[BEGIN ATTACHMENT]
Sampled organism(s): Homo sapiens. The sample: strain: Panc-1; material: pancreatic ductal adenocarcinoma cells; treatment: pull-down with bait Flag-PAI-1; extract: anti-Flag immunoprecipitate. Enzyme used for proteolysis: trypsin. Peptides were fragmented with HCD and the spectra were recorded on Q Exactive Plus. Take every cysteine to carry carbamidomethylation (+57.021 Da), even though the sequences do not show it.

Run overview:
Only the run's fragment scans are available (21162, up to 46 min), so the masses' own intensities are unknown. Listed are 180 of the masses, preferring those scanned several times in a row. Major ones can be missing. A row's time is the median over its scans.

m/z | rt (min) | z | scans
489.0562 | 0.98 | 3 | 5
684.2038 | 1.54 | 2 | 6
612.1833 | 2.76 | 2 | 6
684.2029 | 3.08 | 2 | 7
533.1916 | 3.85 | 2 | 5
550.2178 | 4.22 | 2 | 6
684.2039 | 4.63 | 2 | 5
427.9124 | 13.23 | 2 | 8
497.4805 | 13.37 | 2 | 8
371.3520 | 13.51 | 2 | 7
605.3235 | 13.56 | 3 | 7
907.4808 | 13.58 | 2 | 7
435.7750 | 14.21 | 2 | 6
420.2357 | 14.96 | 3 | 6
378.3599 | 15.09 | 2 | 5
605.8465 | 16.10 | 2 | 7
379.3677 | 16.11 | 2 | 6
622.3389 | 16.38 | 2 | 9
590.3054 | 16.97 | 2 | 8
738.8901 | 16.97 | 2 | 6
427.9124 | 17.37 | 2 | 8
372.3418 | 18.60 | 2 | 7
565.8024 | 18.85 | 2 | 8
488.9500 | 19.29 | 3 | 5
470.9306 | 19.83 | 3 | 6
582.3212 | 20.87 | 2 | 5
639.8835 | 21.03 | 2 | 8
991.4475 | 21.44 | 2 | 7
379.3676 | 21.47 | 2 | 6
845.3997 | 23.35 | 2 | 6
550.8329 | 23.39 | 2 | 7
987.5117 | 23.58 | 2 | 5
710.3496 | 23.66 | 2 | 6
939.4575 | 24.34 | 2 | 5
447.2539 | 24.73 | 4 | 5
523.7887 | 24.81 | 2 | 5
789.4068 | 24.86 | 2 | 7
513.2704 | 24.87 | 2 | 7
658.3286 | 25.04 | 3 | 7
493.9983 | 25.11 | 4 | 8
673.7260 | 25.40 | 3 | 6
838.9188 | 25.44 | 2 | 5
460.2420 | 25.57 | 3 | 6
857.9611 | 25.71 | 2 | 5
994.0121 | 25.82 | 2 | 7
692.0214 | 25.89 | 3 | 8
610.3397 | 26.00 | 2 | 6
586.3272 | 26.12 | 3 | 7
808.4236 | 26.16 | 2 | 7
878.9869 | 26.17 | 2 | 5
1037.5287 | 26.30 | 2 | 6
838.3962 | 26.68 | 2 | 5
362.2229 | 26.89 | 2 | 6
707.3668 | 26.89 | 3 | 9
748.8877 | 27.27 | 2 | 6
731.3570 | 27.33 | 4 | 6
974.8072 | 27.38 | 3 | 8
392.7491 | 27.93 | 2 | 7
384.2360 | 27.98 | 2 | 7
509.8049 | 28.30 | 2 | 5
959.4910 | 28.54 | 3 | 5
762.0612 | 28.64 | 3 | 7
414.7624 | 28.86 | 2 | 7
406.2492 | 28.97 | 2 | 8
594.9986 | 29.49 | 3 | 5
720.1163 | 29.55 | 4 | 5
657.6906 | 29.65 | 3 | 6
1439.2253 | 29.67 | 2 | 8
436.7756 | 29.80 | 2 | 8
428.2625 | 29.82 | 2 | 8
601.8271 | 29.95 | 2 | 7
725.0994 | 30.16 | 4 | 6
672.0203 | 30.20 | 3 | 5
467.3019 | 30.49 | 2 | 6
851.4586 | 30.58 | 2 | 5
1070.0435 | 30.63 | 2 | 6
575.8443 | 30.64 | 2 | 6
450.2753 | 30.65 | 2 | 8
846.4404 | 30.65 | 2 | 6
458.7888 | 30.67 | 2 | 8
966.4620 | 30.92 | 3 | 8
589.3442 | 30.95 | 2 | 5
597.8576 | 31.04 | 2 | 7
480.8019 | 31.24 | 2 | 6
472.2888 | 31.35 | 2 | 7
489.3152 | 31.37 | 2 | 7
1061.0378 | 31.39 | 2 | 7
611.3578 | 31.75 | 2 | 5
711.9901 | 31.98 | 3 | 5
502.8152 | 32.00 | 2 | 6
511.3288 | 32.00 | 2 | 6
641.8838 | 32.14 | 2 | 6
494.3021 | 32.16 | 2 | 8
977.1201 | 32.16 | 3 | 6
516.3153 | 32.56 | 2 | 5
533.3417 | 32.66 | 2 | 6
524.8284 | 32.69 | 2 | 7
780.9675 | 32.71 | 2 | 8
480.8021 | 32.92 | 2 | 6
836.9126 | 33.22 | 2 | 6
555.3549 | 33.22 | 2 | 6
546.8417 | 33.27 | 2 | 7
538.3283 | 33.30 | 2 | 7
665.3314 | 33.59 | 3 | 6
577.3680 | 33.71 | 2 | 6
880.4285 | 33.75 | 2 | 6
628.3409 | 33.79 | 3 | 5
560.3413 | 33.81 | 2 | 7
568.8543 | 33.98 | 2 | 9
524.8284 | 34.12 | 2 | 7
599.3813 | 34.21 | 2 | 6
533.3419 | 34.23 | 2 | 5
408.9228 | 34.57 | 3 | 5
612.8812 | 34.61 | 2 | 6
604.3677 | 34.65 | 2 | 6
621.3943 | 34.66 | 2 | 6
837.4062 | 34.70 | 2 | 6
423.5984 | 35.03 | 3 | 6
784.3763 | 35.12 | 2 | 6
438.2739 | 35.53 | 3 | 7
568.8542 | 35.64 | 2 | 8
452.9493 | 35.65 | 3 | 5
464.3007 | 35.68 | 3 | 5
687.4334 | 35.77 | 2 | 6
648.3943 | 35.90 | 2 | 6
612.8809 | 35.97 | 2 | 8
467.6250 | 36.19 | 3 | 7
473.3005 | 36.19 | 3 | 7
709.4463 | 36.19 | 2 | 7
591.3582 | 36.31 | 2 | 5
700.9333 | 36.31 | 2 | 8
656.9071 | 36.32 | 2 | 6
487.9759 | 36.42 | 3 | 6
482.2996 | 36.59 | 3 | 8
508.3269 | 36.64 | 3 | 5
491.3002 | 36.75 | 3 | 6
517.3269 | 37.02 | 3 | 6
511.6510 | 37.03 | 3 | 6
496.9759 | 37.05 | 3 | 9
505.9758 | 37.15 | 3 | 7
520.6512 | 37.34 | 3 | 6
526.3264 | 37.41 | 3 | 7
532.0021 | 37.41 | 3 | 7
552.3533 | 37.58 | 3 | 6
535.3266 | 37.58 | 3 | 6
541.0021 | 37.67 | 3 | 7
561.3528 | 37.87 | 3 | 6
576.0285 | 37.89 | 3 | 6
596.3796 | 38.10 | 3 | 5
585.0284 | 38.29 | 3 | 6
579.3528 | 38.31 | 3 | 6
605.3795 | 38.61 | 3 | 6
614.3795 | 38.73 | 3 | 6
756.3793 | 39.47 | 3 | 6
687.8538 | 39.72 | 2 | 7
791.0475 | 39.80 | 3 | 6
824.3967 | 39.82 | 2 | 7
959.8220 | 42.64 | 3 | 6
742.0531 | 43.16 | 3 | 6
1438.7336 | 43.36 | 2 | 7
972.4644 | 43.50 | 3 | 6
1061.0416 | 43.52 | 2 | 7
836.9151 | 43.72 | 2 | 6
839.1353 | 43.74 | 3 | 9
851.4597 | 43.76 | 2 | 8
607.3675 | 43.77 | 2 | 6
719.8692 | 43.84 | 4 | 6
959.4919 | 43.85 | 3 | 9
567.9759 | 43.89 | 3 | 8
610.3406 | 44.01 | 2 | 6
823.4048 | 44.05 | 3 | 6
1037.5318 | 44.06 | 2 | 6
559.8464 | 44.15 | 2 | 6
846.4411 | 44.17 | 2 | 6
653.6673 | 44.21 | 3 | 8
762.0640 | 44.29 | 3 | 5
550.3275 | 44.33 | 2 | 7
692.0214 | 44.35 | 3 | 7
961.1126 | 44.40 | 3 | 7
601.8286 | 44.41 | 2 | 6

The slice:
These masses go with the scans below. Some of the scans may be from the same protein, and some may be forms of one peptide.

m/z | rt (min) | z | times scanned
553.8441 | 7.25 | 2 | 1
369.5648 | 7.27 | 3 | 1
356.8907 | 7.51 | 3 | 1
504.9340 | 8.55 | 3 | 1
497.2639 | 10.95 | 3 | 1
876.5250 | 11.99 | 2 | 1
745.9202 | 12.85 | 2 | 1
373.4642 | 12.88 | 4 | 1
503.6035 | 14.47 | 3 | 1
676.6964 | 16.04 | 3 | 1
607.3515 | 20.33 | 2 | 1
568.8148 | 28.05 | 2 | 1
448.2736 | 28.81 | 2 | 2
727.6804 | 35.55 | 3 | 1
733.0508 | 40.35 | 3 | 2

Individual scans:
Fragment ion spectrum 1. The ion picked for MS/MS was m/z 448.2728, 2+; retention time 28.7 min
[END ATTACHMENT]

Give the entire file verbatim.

Sampled organism(s): Homo sapiens. The sample: strain: Panc-1; material: pancreatic ductal adenocarcinoma cells; treatment: pull-down with bait Flag-PAI-1; extract: anti-Flag immunoprecipitate. Enzyme used for proteolysis: trypsin. Peptides were fragmented with HCD and the spectra were recorded on Q Exactive Plus. Take every cysteine to carry carbamidomethylation (+57.021 Da), even though the sequences do not show it.

Run overview:
Only the run's fragment scans are available (21162, up to 46 min), so the masses' own intensities are unknown. Listed are 180 of the masses, preferring those scanned several times in a row. Major ones can be missing. A row's time is the median over its scans.

m/z | rt (min) | z | scans
489.0562 | 0.98 | 3 | 5
684.2038 | 1.54 | 2 | 6
612.1833 | 2.76 | 2 | 6
684.2029 | 3.08 | 2 | 7
533.1916 | 3.85 | 2 | 5
550.2178 | 4.22 | 2 | 6
684.2039 | 4.63 | 2 | 5
427.9124 | 13.23 | 2 | 8
497.4805 | 13.37 | 2 | 8
371.3520 | 13.51 | 2 | 7
605.3235 | 13.56 | 3 | 7
907.4808 | 13.58 | 2 | 7
435.7750 | 14.21 | 2 | 6
420.2357 | 14.96 | 3 | 6
378.3599 | 15.09 | 2 | 5
605.8465 | 16.10 | 2 | 7
379.3677 | 16.11 | 2 | 6
622.3389 | 16.38 | 2 | 9
590.3054 | 16.97 | 2 | 8
738.8901 | 16.97 | 2 | 6
427.9124 | 17.37 | 2 | 8
372.3418 | 18.60 | 2 | 7
565.8024 | 18.85 | 2 | 8
488.9500 | 19.29 | 3 | 5
470.9306 | 19.83 | 3 | 6
582.3212 | 20.87 | 2 | 5
639.8835 | 21.03 | 2 | 8
991.4475 | 21.44 | 2 | 7
379.3676 | 21.47 | 2 | 6
845.3997 | 23.35 | 2 | 6
550.8329 | 23.39 | 2 | 7
987.5117 | 23.58 | 2 | 5
710.3496 | 23.66 | 2 | 6
939.4575 | 24.34 | 2 | 5
447.2539 | 24.73 | 4 | 5
523.7887 | 24.81 | 2 | 5
789.4068 | 24.86 | 2 | 7
513.2704 | 24.87 | 2 | 7
658.3286 | 25.04 | 3 | 7
493.9983 | 25.11 | 4 | 8
673.7260 | 25.40 | 3 | 6
838.9188 | 25.44 | 2 | 5
460.2420 | 25.57 | 3 | 6
857.9611 | 25.71 | 2 | 5
994.0121 | 25.82 | 2 | 7
692.0214 | 25.89 | 3 | 8
610.3397 | 26.00 | 2 | 6
586.3272 | 26.12 | 3 | 7
808.4236 | 26.16 | 2 | 7
878.9869 | 26.17 | 2 | 5
1037.5287 | 26.30 | 2 | 6
838.3962 | 26.68 | 2 | 5
362.2229 | 26.89 | 2 | 6
707.3668 | 26.89 | 3 | 9
748.8877 | 27.27 | 2 | 6
731.3570 | 27.33 | 4 | 6
974.8072 | 27.38 | 3 | 8
392.7491 | 27.93 | 2 | 7
384.2360 | 27.98 | 2 | 7
509.8049 | 28.30 | 2 | 5
959.4910 | 28.54 | 3 | 5
762.0612 | 28.64 | 3 | 7
414.7624 | 28.86 | 2 | 7
406.2492 | 28.97 | 2 | 8
594.9986 | 29.49 | 3 | 5
720.1163 | 29.55 | 4 | 5
657.6906 | 29.65 | 3 | 6
1439.2253 | 29.67 | 2 | 8
436.7756 | 29.80 | 2 | 8
428.2625 | 29.82 | 2 | 8
601.8271 | 29.95 | 2 | 7
725.0994 | 30.16 | 4 | 6
672.0203 | 30.20 | 3 | 5
467.3019 | 30.49 | 2 | 6
851.4586 | 30.58 | 2 | 5
1070.0435 | 30.63 | 2 | 6
575.8443 | 30.64 | 2 | 6
450.2753 | 30.65 | 2 | 8
846.4404 | 30.65 | 2 | 6
458.7888 | 30.67 | 2 | 8
966.4620 | 30.92 | 3 | 8
589.3442 | 30.95 | 2 | 5
597.8576 | 31.04 | 2 | 7
480.8019 | 31.24 | 2 | 6
472.2888 | 31.35 | 2 | 7
489.3152 | 31.37 | 2 | 7
1061.0378 | 31.39 | 2 | 7
611.3578 | 31.75 | 2 | 5
711.9901 | 31.98 | 3 | 5
502.8152 | 32.00 | 2 | 6
511.3288 | 32.00 | 2 | 6
641.8838 | 32.14 | 2 | 6
494.3021 | 32.16 | 2 | 8
977.1201 | 32.16 | 3 | 6
516.3153 | 32.56 | 2 | 5
533.3417 | 32.66 | 2 | 6
524.8284 | 32.69 | 2 | 7
780.9675 | 32.71 | 2 | 8
480.8021 | 32.92 | 2 | 6
836.9126 | 33.22 | 2 | 6
555.3549 | 33.22 | 2 | 6
546.8417 | 33.27 | 2 | 7
538.3283 | 33.30 | 2 | 7
665.3314 | 33.59 | 3 | 6
577.3680 | 33.71 | 2 | 6
880.4285 | 33.75 | 2 | 6
628.3409 | 33.79 | 3 | 5
560.3413 | 33.81 | 2 | 7
568.8543 | 33.98 | 2 | 9
524.8284 | 34.12 | 2 | 7
599.3813 | 34.21 | 2 | 6
533.3419 | 34.23 | 2 | 5
408.9228 | 34.57 | 3 | 5
612.8812 | 34.61 | 2 | 6
604.3677 | 34.65 | 2 | 6
621.3943 | 34.66 | 2 | 6
837.4062 | 34.70 | 2 | 6
423.5984 | 35.03 | 3 | 6
784.3763 | 35.12 | 2 | 6
438.2739 | 35.53 | 3 | 7
568.8542 | 35.64 | 2 | 8
452.9493 | 35.65 | 3 | 5
464.3007 | 35.68 | 3 | 5
687.4334 | 35.77 | 2 | 6
648.3943 | 35.90 | 2 | 6
612.8809 | 35.97 | 2 | 8
467.6250 | 36.19 | 3 | 7
473.3005 | 36.19 | 3 | 7
709.4463 | 36.19 | 2 | 7
591.3582 | 36.31 | 2 | 5
700.9333 | 36.31 | 2 | 8
656.9071 | 36.32 | 2 | 6
487.9759 | 36.42 | 3 | 6
482.2996 | 36.59 | 3 | 8
508.3269 | 36.64 | 3 | 5
491.3002 | 36.75 | 3 | 6
517.3269 | 37.02 | 3 | 6
511.6510 | 37.03 | 3 | 6
496.9759 | 37.05 | 3 | 9
505.9758 | 37.15 | 3 | 7
520.6512 | 37.34 | 3 | 6
526.3264 | 37.41 | 3 | 7
532.0021 | 37.41 | 3 | 7
552.3533 | 37.58 | 3 | 6
535.3266 | 37.58 | 3 | 6
541.0021 | 37.67 | 3 | 7
561.3528 | 37.87 | 3 | 6
576.0285 | 37.89 | 3 | 6
596.3796 | 38.10 | 3 | 5
585.0284 | 38.29 | 3 | 6
579.3528 | 38.31 | 3 | 6
605.3795 | 38.61 | 3 | 6
614.3795 | 38.73 | 3 | 6
756.3793 | 39.47 | 3 | 6
687.8538 | 39.72 | 2 | 7
791.0475 | 39.80 | 3 | 6
824.3967 | 39.82 | 2 | 7
959.8220 | 42.64 | 3 | 6
742.0531 | 43.16 | 3 | 6
1438.7336 | 43.36 | 2 | 7
972.4644 | 43.50 | 3 | 6
1061.0416 | 43.52 | 2 | 7
836.9151 | 43.72 | 2 | 6
839.1353 | 43.74 | 3 | 9
851.4597 | 43.76 | 2 | 8
607.3675 | 43.77 | 2 | 6
719.8692 | 43.84 | 4 | 6
959.4919 | 43.85 | 3 | 9
567.9759 | 43.89 | 3 | 8
610.3406 | 44.01 | 2 | 6
823.4048 | 44.05 | 3 | 6
1037.5318 | 44.06 | 2 | 6
559.8464 | 44.15 | 2 | 6
846.4411 | 44.17 | 2 | 6
653.6673 | 44.21 | 3 | 8
762.0640 | 44.29 | 3 | 5
550.3275 | 44.33 | 2 | 7
692.0214 | 44.35 | 3 | 7
961.1126 | 44.40 | 3 | 7
601.8286 | 44.41 | 2 | 6

The slice:
These masses go with the scans below. Some of the scans may be from the same protein, and some may be forms of one peptide.

m/z | rt (min) | z | times scanned
553.8441 | 7.25 | 2 | 1
369.5648 | 7.27 | 3 | 1
356.8907 | 7.51 | 3 | 1
504.9340 | 8.55 | 3 | 1
497.2639 | 10.95 | 3 | 1
876.5250 | 11.99 | 2 | 1
745.9202 | 12.85 | 2 | 1
373.4642 | 12.88 | 4 | 1
503.6035 | 14.47 | 3 | 1
676.6964 | 16.04 | 3 | 1
607.3515 | 20.33 | 2 | 1
568.8148 | 28.05 | 2 | 1
448.2736 | 28.81 | 2 | 2
727.6804 | 35.55 | 3 | 1
733.0508 | 40.35 | 3 | 2

Individual scans:
Fragment ion spectrum 1. The ion picked for MS/MS was m/z 448.2728, 2+; retention time 28.7 min